MYAKKA CITY -- Prospect Riding Center opened in 2011 as a one-horse therapy center.
Today, Prospect has eight active horses, most of them donated, as well as two horses that graze in retirement on the nonprofit's 20 acres at 34250 State Road 70 E.
Despite the growth, Prospect remains a small, all-volunteer operation, with a vision of providing a safe and controlled equine therapuetic program in a natural setting for participants of all ages with special needs.
Founder Susan Tambone was drawn to horse therapy after seeing her youngest daughter, who was diagnosed with childhood onset epilepsy, benefit from the program.
"It helped her development, and it got me excited about the program," Tambone said.
Program participants include clients with autism, Down syndrome, multiple schlerosis, post-traumatic stress disorder, Parkinson's disease, stroke and more, as well as their families and care givers.
"It is a working ranch, and our philosophy is this is the real world. We have varied riding areas from arena to trails," Tambone said. "We open up our services to benefit the family. We can do more one-on-one services because we are small."
Even though Prospect's annual budget is about $25,000, the nonprofit's volunteers are thinking long-term with a master plan that calls for construction of a covered arena.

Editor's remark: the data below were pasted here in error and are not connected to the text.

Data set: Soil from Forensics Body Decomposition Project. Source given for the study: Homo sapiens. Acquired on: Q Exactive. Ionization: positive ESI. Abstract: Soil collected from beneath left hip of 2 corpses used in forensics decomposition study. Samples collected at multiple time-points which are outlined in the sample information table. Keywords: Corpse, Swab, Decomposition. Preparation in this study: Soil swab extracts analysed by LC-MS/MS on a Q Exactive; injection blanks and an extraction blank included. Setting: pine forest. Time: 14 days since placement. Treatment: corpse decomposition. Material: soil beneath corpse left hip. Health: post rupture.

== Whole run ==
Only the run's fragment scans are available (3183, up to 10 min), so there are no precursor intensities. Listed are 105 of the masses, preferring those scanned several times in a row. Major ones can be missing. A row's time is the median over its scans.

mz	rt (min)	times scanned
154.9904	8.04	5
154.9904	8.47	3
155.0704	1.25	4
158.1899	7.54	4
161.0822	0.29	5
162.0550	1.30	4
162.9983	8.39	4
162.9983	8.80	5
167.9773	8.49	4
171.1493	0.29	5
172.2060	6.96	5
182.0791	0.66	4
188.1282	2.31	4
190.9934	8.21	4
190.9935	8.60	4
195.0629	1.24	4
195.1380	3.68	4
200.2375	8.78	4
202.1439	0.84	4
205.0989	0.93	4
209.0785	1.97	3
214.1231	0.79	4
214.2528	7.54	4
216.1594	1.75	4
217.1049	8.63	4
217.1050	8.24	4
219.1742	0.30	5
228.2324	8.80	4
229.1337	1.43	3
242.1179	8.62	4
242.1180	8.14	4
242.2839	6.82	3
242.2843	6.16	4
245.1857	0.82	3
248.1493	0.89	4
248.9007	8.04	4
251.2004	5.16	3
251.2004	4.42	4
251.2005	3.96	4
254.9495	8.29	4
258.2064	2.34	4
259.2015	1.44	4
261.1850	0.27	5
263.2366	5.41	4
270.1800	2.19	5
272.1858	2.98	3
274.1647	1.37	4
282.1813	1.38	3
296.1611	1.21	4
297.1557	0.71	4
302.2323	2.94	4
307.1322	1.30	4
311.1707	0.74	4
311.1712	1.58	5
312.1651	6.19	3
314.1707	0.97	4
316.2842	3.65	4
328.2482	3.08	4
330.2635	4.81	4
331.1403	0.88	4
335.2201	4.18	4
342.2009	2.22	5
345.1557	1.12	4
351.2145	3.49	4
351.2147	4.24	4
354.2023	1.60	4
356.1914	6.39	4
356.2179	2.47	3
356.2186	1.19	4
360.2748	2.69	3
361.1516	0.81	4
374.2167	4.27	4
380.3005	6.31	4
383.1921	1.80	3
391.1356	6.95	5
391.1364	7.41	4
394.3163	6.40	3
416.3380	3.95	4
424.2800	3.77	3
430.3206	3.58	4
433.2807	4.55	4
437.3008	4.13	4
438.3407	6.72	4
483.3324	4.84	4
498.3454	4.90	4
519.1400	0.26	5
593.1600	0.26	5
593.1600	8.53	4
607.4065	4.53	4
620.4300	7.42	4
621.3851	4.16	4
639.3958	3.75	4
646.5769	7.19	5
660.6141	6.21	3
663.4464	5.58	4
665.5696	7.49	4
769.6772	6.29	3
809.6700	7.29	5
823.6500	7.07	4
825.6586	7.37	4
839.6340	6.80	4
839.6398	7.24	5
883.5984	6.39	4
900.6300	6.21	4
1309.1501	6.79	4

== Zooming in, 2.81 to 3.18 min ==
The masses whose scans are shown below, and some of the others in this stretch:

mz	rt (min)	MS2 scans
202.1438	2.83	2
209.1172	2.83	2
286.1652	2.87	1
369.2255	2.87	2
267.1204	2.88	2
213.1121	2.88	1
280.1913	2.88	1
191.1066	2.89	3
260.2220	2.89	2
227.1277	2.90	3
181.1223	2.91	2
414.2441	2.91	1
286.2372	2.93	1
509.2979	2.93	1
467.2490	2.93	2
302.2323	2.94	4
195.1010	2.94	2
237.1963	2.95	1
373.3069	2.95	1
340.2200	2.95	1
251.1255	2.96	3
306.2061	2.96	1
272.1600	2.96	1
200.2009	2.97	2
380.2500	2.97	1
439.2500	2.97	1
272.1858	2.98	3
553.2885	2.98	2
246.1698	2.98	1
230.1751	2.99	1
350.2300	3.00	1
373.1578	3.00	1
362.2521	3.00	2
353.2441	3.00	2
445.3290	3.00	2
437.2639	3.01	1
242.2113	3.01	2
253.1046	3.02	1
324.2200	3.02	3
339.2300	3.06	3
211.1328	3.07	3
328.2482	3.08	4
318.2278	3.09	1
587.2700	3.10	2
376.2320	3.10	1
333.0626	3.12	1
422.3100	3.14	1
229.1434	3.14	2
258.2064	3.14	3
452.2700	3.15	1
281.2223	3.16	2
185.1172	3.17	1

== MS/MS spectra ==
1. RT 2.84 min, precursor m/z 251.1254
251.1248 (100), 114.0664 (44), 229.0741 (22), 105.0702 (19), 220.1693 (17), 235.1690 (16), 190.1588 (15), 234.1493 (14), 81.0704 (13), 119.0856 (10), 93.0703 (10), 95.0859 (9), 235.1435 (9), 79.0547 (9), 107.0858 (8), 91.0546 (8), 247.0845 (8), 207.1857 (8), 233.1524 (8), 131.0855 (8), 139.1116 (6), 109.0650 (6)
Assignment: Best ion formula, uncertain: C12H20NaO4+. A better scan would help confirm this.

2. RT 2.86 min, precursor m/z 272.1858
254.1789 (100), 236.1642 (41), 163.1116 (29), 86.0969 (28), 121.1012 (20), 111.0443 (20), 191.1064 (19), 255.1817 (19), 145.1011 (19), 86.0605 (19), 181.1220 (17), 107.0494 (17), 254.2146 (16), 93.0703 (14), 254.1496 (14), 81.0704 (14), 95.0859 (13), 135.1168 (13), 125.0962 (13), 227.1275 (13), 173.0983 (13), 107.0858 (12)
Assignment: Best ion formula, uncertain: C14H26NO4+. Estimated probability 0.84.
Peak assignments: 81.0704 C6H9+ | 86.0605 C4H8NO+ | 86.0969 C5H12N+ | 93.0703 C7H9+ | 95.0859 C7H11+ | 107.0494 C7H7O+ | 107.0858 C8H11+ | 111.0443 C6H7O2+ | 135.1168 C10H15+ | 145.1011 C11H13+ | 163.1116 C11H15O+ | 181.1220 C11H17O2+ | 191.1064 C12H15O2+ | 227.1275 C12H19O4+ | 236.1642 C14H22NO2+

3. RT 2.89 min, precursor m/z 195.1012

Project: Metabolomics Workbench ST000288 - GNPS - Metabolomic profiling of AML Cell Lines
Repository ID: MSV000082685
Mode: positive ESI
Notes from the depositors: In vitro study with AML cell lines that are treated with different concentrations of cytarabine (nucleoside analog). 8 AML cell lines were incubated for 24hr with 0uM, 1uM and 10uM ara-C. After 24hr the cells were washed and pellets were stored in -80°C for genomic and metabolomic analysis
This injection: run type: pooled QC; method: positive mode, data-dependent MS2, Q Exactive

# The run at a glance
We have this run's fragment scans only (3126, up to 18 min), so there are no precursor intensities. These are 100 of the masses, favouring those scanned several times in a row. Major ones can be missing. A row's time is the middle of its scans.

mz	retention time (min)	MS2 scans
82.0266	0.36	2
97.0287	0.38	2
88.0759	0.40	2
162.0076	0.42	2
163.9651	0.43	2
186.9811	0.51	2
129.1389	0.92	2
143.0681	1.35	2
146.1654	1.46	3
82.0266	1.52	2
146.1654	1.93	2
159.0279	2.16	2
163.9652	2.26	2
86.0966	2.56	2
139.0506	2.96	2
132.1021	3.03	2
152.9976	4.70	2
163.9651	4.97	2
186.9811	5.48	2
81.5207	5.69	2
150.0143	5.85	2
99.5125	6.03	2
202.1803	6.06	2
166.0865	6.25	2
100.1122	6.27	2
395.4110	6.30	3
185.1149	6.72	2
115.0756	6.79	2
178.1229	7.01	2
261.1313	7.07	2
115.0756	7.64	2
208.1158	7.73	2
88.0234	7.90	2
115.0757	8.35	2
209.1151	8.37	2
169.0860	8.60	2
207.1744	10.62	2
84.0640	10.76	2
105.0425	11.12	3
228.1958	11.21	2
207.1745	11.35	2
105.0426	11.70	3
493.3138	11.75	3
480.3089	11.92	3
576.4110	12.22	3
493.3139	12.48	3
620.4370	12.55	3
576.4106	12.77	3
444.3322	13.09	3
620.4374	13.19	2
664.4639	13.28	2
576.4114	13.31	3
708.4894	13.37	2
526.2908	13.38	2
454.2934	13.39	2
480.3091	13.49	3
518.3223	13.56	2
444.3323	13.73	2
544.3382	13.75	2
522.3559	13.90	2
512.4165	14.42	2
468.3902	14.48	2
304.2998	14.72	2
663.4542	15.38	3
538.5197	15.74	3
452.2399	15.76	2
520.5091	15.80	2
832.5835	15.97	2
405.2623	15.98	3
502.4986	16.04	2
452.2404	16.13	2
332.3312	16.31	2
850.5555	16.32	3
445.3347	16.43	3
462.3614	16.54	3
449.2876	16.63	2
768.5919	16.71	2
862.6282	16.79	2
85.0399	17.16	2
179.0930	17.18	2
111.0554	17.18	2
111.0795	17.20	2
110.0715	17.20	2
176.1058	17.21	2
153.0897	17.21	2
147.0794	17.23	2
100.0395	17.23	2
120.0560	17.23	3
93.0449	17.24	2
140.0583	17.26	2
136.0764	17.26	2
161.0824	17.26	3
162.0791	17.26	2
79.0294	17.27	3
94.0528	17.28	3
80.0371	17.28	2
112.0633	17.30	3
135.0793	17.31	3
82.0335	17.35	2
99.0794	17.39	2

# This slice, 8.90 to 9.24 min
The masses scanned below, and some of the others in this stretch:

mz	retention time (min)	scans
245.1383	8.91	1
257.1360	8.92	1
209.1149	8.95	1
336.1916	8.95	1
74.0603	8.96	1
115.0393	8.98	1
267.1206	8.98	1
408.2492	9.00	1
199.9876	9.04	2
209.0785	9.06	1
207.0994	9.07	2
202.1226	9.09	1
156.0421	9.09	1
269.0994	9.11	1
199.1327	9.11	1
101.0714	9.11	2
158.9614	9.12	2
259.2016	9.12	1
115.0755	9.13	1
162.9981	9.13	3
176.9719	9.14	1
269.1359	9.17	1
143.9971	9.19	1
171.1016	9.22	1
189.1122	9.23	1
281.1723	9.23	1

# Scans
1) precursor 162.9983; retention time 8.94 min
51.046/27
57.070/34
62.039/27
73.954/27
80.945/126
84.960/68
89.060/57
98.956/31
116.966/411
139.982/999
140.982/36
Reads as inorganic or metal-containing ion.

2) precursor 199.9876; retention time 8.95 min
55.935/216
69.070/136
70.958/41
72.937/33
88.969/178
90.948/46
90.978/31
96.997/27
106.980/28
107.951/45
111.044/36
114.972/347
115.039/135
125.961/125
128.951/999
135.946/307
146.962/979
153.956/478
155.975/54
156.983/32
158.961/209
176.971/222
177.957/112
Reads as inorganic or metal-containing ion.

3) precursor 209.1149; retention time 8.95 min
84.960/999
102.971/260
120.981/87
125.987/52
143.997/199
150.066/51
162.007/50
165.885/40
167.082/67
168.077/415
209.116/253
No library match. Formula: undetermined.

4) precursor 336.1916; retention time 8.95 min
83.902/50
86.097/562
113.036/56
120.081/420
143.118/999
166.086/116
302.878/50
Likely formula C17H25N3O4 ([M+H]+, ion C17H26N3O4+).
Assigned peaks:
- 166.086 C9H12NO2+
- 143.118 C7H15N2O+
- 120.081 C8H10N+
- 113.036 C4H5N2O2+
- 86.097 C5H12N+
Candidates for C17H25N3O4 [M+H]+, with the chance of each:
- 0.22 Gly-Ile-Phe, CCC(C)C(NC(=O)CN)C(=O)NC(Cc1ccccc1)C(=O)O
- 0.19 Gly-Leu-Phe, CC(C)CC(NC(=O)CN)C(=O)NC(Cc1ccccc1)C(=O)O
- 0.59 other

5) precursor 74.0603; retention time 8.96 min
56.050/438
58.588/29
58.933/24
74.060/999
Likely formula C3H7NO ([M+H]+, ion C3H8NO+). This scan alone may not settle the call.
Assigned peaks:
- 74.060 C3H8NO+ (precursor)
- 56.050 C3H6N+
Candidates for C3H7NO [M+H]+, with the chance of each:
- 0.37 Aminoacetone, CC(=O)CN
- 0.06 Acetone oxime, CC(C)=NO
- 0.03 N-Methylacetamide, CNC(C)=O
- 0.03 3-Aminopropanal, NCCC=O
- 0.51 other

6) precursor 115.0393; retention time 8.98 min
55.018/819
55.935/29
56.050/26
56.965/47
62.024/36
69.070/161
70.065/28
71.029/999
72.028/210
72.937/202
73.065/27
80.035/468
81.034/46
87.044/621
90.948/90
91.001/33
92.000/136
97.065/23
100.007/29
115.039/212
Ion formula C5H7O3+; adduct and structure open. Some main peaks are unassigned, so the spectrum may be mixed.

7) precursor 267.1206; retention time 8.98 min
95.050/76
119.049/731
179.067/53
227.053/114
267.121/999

Ginny Pellizzaro is one of the volunteers who signed on with Prospect soon after its founding.
"Susan had some really good, innovative ideas," Pellizzaro said.
What keeps Pellizzaro coming back is seeing how a youngster with special needs and no self-confidence becomes excited about riding, and how it can make a difference in their lives.
Pam and Tom Hennessey have volunteered at the center for about five years.
Tom Hennessey calls himself a ranch hand who helps with maintaining horse stalls and fences, and helping with special events.
"When I first came out here, I thought, what a great thing, and what a worthy cause," he said.
The public is invited to Prospect's annual Hoe Down Dance Jamboree 3-7 p.m. Saturday to learn more about the program.
Admission is free. Activities include dancing, a cow paddy toss contest, stick horse races, the blood mobile and more. Lunch tickets are available for $10.
"My goal is to get people out here to see the demonstrations in the arena. I really want people to see what we are doing," Tambone said.
For more information, visit prospectridingcenter.com, or call 941-713-1736. Prospect Riding Center also has a Facebook page.
James A. Jones Jr., East Manatee reporter, can be contacted at 941-745-7053 or on Twitter@jajones1.